Six House members also were convicted in Abscam; one of the six was expelled, and the others either resigned or lost reelection.

Cranston and Stevens said they are worried, in the words of Stevens, that "the Executive Branch could develop a pattern of dealing with members of Congress in a manner so as to influence their conduct either intentionally or unintentionally."

Stevens said he was not trying to suggest that members of Congress should be immune from investigation by Executive Branch agencies, but he suggested that such investigations ought to be prefaced at least by a report that the member in question "has violated the law."

In at least some of the Abscam cases, Cranston said he was satisfied that lawmakers "were set up as targets" and tempted to commit crimes without the FBI's having any prior reason to suspect them of a "proclivity to commit crimes."

Asked why he was getting so exercised about Abscam now, on the eve of the Williams debate, Cranston replied: "You know how it works around here. You focus on what you have to focus on. The looming Williams case forced me to focus on what's been happening here."

The Senate, always proud and self-protective, has not expelled anyone since 1862 when Jesse D. Bright, an Indiana Democrat, was thrown out for conspiring to sell guns to the Confederacy.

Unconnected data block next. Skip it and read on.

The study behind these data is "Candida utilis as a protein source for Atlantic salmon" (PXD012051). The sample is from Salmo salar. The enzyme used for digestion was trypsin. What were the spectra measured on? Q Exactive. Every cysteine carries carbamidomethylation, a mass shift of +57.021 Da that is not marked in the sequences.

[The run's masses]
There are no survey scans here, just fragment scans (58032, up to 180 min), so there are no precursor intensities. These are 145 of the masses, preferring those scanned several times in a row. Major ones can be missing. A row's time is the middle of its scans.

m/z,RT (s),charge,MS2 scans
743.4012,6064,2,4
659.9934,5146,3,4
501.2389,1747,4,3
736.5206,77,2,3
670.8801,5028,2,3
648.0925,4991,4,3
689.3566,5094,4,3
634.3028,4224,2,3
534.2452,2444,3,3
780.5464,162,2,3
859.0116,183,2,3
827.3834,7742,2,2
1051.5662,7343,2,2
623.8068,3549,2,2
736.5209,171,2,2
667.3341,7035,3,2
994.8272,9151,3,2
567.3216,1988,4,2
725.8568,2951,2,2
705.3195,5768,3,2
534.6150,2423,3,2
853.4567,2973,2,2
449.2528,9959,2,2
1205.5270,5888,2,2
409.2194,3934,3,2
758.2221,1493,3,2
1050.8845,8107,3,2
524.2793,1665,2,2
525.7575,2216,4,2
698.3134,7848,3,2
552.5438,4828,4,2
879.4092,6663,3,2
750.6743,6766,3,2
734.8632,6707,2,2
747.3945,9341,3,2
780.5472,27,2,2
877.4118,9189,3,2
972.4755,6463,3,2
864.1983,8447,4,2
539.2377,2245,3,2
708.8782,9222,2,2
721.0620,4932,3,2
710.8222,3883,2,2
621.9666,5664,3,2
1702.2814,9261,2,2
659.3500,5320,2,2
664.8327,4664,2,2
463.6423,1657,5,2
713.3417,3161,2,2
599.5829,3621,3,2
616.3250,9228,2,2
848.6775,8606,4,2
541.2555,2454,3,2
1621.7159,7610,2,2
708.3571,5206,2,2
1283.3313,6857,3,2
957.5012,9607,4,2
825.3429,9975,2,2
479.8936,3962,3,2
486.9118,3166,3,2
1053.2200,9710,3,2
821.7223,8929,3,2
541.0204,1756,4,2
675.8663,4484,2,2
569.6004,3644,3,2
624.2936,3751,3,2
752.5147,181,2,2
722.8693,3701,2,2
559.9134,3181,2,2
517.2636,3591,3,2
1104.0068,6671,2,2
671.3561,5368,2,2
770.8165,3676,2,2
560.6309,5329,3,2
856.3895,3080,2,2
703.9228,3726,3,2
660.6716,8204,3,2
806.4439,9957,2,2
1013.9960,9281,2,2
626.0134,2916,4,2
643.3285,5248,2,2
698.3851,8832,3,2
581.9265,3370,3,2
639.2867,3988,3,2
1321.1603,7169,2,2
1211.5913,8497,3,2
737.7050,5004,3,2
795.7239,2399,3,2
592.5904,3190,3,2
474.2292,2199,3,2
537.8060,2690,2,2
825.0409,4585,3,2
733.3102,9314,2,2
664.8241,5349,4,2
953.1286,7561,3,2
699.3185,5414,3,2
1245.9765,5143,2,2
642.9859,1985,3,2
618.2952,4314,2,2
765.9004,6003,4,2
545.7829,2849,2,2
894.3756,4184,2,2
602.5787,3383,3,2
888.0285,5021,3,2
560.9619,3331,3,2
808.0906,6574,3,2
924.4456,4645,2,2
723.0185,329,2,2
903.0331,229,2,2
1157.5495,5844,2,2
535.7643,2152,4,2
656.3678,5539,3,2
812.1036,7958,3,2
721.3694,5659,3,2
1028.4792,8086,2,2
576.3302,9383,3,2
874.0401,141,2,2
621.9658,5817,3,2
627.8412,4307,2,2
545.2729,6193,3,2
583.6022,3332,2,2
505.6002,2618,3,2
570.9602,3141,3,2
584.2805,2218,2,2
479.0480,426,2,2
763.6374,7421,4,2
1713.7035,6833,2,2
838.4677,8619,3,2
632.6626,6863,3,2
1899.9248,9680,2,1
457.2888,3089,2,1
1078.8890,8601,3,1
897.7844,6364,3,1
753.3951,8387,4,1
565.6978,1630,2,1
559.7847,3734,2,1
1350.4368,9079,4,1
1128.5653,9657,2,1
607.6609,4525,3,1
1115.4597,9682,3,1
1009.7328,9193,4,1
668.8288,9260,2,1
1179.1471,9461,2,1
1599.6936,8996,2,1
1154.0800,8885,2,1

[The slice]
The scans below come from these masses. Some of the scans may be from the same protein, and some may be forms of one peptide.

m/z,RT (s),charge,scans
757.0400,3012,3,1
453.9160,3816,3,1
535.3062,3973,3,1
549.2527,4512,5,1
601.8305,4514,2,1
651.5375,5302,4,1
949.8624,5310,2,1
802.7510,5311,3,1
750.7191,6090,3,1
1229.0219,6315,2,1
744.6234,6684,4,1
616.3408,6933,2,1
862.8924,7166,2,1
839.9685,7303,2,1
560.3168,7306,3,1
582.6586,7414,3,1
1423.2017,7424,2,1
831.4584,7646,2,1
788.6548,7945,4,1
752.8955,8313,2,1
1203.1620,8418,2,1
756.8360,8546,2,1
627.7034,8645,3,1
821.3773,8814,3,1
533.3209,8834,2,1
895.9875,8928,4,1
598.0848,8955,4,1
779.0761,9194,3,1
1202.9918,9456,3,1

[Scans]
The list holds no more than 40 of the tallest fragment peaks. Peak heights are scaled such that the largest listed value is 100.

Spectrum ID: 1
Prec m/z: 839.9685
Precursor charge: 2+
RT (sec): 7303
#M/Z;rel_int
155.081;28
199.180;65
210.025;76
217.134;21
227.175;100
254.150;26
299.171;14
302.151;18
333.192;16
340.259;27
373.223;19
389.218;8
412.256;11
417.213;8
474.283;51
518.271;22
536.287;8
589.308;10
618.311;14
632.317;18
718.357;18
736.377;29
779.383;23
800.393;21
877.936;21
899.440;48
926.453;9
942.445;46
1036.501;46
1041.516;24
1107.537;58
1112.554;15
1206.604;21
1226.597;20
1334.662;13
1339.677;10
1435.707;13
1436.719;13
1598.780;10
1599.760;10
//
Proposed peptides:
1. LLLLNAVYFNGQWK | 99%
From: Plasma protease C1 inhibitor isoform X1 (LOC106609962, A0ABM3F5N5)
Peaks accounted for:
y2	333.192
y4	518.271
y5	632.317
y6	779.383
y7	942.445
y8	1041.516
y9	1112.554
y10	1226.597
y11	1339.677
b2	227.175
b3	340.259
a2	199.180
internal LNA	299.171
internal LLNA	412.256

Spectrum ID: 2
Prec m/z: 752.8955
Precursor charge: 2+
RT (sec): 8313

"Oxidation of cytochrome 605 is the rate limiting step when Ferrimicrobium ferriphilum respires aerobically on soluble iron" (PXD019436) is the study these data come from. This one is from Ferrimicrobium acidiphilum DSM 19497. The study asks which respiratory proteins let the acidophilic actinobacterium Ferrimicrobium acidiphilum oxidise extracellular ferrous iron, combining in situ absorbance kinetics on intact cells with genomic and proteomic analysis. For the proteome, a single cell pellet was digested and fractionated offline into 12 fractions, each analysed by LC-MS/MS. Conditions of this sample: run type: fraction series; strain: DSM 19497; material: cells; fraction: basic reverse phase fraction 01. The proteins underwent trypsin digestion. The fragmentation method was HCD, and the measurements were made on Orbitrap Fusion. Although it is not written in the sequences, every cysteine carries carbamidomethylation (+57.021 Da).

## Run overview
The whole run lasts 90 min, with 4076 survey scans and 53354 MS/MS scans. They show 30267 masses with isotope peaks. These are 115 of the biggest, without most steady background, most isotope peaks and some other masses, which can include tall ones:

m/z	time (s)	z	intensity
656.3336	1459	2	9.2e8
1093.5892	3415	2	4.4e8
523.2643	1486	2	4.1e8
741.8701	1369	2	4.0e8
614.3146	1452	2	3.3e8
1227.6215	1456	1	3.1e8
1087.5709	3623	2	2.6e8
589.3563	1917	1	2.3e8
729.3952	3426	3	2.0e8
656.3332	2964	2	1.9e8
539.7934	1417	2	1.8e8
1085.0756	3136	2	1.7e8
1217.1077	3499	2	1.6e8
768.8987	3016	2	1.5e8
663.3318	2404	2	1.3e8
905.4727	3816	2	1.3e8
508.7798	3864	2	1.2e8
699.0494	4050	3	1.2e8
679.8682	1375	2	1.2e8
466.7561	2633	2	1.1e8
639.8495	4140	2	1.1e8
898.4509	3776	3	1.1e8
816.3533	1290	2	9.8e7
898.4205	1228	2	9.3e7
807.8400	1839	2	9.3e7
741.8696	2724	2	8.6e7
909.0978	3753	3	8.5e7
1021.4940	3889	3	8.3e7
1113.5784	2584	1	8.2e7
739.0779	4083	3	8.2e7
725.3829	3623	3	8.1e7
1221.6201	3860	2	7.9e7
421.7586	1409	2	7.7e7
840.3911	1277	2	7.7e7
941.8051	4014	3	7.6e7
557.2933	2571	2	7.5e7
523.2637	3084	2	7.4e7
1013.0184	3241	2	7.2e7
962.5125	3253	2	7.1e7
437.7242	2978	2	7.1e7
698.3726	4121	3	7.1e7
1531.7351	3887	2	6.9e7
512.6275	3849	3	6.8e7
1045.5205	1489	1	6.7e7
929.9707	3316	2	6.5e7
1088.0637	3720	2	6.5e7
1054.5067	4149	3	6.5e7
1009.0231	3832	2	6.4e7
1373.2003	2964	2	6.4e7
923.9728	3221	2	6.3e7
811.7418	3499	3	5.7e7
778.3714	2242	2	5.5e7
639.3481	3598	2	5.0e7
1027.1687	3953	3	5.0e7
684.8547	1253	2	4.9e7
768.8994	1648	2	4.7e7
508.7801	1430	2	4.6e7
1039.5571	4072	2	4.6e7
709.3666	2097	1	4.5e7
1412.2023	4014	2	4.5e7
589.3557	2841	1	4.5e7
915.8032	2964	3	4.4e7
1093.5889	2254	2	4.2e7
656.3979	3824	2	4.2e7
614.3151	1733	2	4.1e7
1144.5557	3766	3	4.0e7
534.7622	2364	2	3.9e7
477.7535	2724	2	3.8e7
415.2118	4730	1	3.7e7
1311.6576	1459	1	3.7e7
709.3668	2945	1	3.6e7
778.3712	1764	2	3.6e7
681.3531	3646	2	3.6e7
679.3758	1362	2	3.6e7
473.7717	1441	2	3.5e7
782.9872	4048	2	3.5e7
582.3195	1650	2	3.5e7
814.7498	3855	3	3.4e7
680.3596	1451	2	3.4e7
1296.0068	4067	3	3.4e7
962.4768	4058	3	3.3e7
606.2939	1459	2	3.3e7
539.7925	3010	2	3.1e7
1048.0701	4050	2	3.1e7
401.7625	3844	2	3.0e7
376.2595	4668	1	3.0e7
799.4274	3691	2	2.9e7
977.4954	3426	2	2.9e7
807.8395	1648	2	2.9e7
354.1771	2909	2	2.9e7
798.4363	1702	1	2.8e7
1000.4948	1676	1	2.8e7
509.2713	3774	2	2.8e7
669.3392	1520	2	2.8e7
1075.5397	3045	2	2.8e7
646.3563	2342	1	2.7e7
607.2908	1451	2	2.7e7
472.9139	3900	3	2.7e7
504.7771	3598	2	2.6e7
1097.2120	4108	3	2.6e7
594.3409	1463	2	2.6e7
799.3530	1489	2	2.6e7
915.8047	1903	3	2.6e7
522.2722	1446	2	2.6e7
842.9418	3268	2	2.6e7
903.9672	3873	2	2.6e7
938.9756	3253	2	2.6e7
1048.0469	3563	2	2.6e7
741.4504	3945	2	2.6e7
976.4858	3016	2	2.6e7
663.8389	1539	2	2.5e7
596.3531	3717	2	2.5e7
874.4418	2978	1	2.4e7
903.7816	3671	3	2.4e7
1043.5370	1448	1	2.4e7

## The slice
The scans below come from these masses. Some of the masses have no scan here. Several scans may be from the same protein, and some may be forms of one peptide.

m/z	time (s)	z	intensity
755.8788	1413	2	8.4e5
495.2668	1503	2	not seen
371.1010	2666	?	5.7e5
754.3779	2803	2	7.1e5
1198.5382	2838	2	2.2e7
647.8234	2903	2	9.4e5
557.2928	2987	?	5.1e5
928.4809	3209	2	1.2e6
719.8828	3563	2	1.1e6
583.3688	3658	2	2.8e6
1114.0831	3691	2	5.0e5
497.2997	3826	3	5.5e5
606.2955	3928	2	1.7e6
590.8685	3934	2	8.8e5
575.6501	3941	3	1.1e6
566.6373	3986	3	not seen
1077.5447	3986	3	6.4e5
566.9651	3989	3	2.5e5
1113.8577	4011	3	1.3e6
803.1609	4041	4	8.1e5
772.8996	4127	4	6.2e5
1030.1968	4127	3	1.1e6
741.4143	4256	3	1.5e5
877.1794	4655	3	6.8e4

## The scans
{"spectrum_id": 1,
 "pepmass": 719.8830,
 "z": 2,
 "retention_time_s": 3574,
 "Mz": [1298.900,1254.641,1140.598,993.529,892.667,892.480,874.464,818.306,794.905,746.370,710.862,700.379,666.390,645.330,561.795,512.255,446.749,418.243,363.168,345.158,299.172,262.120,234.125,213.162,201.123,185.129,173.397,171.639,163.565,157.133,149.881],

Williams' expulsion has long been considered almost certain. "Right now if there was an up and down vote, I think he'd be expelled," Sen. Daniel K. Inouye (D-Hawaii), the World War II hero who volunteered to lead Williams' defense, said yesterday.

But at times a certain dynamics takes over the Senate, an immensely personal and clubby institution.

Sen. Howell Heflin (D-Ala.), vice chairman of the Senate Ethics Committee, said a move to censure "could very well be successful. The requirement of 67 votes needed for expulsion if all members vote is pretty protective to a senator."

The debate will take place under extraordinary circumstances. All committee meetings are banned during debate, and Senate Minority Leader Baker asked that all senators remain on the floor.